The Science Journal of the American Association for Respiratory Care

1996 OPEN FORUM Abstracts

EFFECT OF HUMIDIFICATION TECHNIQUE (HT) ON TIDAL VOLUME (V_{T}) DELIVERY AND MEASUREMENT USING THREE ADULT VENTILATORS.

Robert S Campbell RRT, Richard D Branson RRT, Kenneth Davis Jr. MD. University of Cincinnati Medical Center, Cincinnati, OH 45267.

Introduction: Three HT's may be used to condition inspired gas: 1) Passive Humidifier (PH), 2) Heated Humidifier with heated wire circuit (HWC), and 3) Heated Humidifier with conventional circuit (NHWC). The HT used also affects temperature and humidity of expired gas. Because temperature and humidity affect volume measurement, effects of HT on volume measurement accuracy of three ventilators was evaluated. Method: Each ventilator (Bird 8400STi, Hamilton Veolar, Nellcor/ Puritan-Bennett 7200ae) was attached to a test lung (TTL, Michigan Instruments) equipped with volume, pressure, and flow monitoring software using a 48^{*} Baxter dual-lumen heated-wire circuit and a Fischer-Paykel MR 730 humidifier. A heated humidifier was placed between the test lung and breathing circuit to condition expired gas to 34/C and 100% RH. Ventilators were set to deliver both 800 and 400 ml V_{T} at flow of 60 L/min using a rectangular flow profile, rate of 6 bpm, 0 PEEP, and 21% O_{2}. Test lung settings included C_{L} of 0.06 and 0.03 L/cmH_{2}O, resistance of 5 cmH_{2}O/L/sec, and volume was reported in BTPS. A Gibeck Humid-Vent 2S was placed at the proximal end of the breathing circuit to provide PH. For HWC testing, dual heated wires were active, the humidifier was set to provide 34/C at the proximal airway, and a neutral "rain-out" setting of 0 was used. For NHWC, the heated wires were disabled and humidifier was set to provide 34/C at the proximal airway. Paired t-Test was used to compare measured V_{T} with each HT and measured vs. delivered V_{T}. Results: The table shows volume measured by each ventilator at 800 and 400ml V_{T} at C_{L} of 0.03 and the mean V_{T} delivered to the test lung at each setting. All results are Mean ± SD.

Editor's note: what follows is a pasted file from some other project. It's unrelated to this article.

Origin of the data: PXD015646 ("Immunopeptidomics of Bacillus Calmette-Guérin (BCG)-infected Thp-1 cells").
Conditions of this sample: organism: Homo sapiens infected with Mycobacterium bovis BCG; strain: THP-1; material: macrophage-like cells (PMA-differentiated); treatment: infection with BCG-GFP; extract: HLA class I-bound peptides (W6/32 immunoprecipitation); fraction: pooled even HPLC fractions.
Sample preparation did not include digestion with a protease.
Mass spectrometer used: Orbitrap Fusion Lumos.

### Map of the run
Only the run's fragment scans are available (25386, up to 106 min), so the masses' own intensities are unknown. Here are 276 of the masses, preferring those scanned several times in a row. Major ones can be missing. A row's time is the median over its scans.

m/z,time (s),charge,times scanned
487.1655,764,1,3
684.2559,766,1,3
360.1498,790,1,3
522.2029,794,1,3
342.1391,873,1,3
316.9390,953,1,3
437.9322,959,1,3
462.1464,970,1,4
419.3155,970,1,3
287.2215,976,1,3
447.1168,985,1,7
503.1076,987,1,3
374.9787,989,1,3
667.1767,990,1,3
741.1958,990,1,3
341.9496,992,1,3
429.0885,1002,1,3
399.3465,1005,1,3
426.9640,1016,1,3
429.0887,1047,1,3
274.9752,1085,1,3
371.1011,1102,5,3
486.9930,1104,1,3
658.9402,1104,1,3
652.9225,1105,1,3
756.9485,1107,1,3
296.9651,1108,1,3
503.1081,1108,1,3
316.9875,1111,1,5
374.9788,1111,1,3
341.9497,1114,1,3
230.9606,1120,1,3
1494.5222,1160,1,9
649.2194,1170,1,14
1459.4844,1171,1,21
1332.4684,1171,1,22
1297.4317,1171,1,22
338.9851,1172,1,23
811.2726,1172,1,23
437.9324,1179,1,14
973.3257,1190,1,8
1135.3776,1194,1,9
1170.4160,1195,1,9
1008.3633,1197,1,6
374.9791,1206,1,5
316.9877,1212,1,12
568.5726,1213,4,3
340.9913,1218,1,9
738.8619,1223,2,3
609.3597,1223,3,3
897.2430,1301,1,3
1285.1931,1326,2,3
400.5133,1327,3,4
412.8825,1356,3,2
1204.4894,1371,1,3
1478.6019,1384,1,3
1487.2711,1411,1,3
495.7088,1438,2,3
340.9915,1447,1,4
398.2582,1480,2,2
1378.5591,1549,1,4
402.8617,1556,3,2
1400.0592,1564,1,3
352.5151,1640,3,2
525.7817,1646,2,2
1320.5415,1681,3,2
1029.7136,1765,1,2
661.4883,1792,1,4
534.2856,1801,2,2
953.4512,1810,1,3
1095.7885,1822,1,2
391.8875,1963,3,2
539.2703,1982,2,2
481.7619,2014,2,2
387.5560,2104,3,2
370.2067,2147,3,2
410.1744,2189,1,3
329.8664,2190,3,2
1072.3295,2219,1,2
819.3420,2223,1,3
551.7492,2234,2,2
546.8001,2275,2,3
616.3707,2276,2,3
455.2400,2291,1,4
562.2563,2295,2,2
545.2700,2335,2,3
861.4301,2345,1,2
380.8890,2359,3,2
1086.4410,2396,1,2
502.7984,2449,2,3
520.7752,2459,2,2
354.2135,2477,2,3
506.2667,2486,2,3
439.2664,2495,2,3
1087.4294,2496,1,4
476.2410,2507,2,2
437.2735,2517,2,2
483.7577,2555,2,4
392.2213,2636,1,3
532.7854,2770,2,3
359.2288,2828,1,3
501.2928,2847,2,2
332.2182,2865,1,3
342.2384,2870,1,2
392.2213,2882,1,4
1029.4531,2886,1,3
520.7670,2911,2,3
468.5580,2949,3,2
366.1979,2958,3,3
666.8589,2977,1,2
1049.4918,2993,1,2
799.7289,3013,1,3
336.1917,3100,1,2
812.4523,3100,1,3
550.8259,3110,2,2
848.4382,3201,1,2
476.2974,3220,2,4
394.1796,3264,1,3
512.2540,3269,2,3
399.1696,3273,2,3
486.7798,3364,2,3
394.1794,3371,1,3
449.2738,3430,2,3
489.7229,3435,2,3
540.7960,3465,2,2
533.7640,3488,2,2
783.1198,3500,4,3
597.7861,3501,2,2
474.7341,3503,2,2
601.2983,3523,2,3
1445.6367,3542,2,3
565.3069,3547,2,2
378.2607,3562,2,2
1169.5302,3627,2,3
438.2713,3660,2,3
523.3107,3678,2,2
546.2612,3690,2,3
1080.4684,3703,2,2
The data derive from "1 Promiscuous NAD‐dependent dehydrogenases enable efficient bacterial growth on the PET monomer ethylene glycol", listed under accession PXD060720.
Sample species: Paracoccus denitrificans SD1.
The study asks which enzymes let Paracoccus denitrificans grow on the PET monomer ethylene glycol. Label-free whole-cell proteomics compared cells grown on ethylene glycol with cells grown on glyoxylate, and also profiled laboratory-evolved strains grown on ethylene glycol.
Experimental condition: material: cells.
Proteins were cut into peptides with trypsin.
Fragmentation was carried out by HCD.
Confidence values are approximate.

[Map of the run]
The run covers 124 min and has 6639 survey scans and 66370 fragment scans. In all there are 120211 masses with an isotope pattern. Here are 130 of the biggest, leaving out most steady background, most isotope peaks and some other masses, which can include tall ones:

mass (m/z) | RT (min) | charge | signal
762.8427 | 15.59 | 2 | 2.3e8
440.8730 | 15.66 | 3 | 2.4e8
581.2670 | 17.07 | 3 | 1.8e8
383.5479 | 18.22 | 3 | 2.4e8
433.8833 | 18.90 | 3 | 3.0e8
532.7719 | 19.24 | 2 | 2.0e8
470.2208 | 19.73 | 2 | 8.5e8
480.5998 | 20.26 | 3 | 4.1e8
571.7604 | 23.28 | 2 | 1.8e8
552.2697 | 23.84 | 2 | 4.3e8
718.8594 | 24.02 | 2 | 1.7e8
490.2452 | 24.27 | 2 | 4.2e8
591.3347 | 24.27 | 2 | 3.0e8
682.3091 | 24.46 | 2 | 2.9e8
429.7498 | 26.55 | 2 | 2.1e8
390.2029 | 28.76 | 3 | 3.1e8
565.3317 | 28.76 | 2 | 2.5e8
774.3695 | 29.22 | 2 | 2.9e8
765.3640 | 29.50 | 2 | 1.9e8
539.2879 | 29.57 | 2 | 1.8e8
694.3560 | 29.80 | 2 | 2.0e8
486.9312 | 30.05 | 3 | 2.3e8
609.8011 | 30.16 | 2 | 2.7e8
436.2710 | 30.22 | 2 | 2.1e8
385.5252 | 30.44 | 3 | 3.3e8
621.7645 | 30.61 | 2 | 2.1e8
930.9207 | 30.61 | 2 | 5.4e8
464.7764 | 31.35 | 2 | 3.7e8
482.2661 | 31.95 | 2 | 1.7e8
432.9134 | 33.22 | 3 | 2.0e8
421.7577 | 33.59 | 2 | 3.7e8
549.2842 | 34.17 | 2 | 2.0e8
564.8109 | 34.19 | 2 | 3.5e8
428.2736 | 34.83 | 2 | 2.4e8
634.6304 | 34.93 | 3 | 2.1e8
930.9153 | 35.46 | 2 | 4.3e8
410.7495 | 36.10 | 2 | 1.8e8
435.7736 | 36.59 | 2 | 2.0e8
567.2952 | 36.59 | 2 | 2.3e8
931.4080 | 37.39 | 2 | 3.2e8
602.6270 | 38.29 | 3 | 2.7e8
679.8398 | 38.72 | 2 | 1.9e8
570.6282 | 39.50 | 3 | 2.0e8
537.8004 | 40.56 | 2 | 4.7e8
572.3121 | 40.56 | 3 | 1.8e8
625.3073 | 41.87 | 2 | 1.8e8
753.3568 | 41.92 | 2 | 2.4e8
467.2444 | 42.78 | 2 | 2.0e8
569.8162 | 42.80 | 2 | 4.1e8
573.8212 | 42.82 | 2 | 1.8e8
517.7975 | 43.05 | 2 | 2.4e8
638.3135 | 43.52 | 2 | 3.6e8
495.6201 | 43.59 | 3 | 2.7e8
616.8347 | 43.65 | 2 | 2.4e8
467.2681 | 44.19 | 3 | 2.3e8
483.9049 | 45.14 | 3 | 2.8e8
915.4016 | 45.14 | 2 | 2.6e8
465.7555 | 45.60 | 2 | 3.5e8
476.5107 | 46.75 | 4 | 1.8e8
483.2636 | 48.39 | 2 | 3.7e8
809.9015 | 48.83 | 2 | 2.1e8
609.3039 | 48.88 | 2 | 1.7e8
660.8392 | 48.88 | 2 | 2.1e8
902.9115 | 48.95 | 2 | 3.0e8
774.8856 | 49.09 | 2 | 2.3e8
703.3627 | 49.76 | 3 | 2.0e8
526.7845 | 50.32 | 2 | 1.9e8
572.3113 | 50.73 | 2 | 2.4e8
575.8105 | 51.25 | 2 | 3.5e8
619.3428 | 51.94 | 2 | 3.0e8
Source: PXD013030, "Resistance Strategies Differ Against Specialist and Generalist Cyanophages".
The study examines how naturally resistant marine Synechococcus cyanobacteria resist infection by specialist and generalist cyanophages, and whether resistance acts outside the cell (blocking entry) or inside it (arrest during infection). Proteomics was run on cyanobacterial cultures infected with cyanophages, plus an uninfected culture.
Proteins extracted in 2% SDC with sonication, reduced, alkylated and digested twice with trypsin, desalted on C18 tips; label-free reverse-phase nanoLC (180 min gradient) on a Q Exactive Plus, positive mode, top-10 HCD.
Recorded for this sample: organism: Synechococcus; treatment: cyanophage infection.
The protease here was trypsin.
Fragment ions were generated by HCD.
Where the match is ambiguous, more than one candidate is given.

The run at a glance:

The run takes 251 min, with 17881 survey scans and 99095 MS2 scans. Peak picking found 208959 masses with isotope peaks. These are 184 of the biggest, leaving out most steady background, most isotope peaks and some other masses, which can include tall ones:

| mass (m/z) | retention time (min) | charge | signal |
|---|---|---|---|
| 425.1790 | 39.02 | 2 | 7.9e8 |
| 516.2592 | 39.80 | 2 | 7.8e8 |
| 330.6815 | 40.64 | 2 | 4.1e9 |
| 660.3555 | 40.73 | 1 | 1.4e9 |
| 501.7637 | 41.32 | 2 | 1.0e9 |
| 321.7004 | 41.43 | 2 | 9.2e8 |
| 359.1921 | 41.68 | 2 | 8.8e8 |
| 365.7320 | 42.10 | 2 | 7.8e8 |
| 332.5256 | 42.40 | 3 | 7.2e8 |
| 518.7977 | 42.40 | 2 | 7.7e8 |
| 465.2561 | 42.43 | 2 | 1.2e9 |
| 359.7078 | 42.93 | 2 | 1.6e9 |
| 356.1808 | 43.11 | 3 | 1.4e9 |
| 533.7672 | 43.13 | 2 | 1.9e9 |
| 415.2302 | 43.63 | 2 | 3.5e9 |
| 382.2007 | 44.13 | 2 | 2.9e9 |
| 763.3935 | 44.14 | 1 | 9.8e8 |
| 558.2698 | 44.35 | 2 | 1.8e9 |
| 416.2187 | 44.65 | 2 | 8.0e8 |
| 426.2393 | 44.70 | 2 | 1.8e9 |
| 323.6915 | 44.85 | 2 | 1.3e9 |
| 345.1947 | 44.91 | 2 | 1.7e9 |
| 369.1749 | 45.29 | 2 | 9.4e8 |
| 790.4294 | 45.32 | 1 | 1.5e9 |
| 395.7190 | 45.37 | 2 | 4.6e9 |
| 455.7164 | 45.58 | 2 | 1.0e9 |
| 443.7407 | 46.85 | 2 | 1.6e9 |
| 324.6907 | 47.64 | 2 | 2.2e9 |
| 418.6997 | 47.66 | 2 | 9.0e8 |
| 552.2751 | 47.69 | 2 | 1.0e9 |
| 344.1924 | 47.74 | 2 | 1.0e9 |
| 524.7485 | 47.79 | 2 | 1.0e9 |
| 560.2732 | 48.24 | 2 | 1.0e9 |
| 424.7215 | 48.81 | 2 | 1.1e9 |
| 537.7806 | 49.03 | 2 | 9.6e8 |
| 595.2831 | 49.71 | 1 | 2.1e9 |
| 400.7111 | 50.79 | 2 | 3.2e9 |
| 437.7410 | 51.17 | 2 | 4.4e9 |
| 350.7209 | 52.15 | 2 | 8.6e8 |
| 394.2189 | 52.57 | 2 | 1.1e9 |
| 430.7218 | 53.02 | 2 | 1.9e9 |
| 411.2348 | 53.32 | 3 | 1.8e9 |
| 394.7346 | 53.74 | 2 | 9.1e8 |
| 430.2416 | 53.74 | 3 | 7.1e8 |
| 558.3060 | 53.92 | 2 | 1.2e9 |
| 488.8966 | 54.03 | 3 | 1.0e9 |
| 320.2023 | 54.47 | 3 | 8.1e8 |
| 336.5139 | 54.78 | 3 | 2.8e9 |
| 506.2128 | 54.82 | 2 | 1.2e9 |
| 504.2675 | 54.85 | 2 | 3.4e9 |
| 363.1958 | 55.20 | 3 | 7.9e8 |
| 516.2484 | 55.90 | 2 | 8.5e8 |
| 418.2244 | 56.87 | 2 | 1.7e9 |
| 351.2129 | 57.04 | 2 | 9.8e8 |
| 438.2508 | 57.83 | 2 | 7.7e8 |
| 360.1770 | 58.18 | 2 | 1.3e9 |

PH- HWC- NHWC- PH- HWC- NHWC-

800,.03 800,.03 800,.03 400,.03 400,.03 400,.03

8400 774±1* 829±2 763±3* 384±1* 404±1 393±3*

VEOLAR 779±5 793±14 771±10* 392±5* 379±6 382±2#

7200 760±0* 800±0 770±0* 379±5* 390±0 370±0*

Lung V_{T} 753±20 738±23 717±45# 367±21 353±18 336±27#

^{*}=p < 0.05 compared to HWC at same V_{T}. #=P < 0.05 compared to PH at same V_{T}.

Measured V_{T} was highest with use of HWC. Measured V_{T} was lowest with PH on the 7200 and with NHWC on the Veolar and 8400. V_{T} delivered to the test lung was highest using PH and lowest using NHWC. Each ventilators V_{T} measurement adequately reflected lung inflation volume with all HT. Mean expired temperature for each HT was: PH = 25.1, HWC = 31.3, NHWC = 28.4. Conclusion: Use of different HT has a measurable but clinically insignificant effect on the accuracy of each ventilators volume measurement. Each ventilator tested uses different volume measurement techniques, measurement sites, and algorithms to account for the condition of expired gas. Measurement site appears to effect ventilators measurement of delivered lung volume more than measurement technique, HT, or measurement algorithm.

Reference: OF-96-165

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